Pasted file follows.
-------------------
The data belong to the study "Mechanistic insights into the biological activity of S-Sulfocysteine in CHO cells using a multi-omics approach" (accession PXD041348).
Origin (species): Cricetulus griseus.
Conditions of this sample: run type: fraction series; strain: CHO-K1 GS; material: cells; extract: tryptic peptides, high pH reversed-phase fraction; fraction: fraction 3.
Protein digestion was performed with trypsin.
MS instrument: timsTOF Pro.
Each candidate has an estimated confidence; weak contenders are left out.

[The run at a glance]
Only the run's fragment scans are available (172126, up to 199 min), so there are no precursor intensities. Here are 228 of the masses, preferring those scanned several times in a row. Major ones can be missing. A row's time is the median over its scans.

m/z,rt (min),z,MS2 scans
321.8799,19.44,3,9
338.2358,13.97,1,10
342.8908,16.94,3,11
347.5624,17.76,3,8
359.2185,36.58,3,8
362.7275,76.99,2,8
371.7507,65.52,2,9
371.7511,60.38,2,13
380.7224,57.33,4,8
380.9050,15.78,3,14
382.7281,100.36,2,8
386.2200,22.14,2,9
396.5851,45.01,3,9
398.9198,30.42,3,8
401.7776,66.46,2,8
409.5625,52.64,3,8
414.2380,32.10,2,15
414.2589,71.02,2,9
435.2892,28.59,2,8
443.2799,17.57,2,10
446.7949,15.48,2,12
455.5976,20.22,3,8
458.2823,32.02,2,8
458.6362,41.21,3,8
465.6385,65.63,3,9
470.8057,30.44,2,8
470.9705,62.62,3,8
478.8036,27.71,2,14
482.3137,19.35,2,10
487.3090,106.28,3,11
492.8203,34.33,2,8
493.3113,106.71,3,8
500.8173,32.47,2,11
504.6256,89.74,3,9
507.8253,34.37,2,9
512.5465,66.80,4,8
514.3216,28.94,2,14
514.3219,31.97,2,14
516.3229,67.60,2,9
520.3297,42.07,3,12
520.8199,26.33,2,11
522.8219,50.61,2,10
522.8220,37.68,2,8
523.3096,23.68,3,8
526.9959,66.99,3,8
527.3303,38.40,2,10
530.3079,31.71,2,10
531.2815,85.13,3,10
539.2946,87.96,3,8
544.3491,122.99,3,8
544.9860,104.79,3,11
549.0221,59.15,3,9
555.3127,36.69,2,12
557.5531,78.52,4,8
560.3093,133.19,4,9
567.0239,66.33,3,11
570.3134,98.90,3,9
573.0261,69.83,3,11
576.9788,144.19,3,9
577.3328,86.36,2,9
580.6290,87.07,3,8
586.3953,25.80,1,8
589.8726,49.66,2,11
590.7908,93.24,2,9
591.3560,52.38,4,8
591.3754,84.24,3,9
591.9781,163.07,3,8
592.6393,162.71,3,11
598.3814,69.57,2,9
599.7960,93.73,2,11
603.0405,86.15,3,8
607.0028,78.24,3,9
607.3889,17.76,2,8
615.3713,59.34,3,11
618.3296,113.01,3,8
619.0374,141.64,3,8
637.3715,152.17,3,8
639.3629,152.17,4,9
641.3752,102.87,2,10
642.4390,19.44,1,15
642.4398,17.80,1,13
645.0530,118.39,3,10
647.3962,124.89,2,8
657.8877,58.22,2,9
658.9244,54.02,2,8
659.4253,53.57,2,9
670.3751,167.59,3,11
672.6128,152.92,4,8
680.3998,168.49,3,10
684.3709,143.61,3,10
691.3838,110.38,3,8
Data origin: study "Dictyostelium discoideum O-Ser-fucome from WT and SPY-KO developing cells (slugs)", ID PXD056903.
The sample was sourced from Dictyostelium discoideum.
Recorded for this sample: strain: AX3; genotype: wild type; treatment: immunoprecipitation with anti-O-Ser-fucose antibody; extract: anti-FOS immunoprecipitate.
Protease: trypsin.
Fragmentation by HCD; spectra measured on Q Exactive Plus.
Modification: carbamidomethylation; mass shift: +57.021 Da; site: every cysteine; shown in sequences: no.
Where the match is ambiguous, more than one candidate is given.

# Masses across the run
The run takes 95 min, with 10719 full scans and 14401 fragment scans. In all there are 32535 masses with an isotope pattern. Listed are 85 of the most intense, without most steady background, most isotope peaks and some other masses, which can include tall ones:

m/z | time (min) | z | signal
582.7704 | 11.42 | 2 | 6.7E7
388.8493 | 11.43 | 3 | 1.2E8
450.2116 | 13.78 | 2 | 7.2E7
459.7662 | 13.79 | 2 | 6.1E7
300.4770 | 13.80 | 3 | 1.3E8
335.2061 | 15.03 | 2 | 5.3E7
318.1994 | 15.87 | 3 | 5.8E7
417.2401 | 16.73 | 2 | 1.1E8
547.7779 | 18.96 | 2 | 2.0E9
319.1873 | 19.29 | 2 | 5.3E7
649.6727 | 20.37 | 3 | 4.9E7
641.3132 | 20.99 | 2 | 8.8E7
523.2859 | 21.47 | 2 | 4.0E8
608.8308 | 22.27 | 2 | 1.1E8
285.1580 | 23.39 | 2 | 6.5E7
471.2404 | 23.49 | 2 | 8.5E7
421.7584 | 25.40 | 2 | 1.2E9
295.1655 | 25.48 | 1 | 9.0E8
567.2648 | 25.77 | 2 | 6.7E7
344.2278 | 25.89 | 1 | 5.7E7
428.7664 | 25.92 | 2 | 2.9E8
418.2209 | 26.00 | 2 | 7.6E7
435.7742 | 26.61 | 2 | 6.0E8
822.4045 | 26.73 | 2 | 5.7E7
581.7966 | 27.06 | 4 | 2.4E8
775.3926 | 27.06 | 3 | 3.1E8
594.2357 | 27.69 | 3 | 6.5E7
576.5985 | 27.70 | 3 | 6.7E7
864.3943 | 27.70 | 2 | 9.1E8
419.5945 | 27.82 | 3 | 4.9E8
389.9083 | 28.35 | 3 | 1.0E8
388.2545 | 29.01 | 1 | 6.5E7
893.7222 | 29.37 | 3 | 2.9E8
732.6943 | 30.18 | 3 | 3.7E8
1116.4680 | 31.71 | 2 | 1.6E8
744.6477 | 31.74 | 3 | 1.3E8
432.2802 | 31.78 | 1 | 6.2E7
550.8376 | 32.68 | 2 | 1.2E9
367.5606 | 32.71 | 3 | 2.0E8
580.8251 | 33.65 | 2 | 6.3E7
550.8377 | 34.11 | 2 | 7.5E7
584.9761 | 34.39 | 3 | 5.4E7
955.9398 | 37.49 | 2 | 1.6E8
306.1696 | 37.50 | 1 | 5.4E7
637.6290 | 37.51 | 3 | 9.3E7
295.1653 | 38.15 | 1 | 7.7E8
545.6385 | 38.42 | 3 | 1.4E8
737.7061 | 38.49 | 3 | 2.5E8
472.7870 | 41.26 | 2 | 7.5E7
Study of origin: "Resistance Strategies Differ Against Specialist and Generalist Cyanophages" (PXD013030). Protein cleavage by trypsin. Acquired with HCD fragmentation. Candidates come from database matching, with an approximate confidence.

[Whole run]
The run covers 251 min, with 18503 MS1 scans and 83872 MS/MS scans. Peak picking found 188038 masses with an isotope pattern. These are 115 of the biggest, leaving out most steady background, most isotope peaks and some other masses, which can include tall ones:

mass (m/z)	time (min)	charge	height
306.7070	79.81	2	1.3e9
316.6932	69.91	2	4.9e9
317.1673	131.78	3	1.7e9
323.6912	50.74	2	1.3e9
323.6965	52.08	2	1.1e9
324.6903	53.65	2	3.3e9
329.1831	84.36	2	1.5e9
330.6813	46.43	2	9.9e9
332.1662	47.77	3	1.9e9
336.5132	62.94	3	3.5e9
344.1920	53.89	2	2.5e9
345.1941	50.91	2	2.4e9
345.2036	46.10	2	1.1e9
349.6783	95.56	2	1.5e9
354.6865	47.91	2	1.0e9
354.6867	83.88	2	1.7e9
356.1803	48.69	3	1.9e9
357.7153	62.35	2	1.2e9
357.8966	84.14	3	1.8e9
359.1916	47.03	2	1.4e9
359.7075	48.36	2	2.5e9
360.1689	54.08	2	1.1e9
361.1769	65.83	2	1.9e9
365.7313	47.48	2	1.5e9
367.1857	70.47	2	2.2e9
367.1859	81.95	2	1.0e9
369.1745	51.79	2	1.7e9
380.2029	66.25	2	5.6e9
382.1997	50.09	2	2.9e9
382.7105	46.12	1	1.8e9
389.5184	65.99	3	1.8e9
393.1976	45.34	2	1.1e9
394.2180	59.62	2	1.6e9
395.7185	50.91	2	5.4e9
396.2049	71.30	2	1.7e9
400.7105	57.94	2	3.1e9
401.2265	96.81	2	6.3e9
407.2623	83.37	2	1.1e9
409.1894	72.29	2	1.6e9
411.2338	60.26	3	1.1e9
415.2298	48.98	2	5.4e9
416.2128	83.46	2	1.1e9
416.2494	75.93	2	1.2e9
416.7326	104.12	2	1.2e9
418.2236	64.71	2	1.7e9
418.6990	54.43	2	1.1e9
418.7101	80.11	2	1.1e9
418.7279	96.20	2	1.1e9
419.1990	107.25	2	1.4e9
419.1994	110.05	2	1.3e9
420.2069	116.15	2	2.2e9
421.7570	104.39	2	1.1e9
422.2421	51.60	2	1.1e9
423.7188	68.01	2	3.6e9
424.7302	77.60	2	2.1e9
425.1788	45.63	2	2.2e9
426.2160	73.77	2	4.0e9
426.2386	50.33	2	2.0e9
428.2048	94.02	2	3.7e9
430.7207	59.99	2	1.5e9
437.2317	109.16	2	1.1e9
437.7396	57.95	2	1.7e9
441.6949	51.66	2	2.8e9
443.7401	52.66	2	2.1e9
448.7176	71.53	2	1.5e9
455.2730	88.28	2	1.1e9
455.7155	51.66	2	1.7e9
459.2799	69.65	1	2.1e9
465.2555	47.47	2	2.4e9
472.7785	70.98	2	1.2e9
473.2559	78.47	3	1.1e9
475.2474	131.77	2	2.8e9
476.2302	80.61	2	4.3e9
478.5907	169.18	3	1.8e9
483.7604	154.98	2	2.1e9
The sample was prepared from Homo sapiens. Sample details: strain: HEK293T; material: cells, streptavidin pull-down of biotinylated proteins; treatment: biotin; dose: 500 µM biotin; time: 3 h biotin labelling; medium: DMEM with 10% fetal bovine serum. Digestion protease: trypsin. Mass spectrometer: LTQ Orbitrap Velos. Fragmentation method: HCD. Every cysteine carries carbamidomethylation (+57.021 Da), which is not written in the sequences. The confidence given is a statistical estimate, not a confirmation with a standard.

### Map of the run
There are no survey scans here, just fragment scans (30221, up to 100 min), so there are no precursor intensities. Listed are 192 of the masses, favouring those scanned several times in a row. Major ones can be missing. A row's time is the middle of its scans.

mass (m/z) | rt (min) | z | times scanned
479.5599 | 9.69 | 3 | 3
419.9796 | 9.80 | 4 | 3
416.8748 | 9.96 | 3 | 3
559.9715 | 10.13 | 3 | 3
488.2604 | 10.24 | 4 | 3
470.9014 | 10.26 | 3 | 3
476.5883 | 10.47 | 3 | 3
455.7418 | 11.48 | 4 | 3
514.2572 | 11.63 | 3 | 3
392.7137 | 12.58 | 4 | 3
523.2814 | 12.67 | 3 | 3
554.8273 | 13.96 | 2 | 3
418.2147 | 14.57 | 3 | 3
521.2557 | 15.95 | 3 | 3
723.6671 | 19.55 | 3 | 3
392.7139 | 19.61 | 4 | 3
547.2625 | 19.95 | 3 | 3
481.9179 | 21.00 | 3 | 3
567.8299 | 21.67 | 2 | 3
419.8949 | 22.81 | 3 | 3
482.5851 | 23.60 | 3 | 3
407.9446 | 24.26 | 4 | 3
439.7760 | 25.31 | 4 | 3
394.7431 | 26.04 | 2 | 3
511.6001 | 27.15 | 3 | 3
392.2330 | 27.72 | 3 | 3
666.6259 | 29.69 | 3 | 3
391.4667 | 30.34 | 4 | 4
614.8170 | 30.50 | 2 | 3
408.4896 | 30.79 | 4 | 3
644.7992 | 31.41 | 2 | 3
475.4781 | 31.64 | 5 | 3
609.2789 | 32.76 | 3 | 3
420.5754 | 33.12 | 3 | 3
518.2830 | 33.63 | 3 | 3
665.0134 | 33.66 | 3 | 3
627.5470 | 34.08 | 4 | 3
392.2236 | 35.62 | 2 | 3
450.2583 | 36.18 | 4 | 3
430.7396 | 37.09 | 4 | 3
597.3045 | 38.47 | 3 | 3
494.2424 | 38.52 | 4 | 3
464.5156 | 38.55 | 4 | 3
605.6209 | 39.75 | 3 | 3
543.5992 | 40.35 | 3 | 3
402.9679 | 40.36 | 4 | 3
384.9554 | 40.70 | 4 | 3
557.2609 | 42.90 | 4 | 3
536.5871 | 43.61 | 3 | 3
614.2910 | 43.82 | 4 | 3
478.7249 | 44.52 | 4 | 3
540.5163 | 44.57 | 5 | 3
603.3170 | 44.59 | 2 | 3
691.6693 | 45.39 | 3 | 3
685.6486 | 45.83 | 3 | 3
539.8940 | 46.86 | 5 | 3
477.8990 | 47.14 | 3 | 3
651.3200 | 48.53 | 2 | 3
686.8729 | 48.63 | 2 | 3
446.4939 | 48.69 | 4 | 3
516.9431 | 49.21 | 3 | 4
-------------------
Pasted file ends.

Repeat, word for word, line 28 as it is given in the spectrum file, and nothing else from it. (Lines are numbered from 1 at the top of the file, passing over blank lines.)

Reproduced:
435.2892,28.59,2,8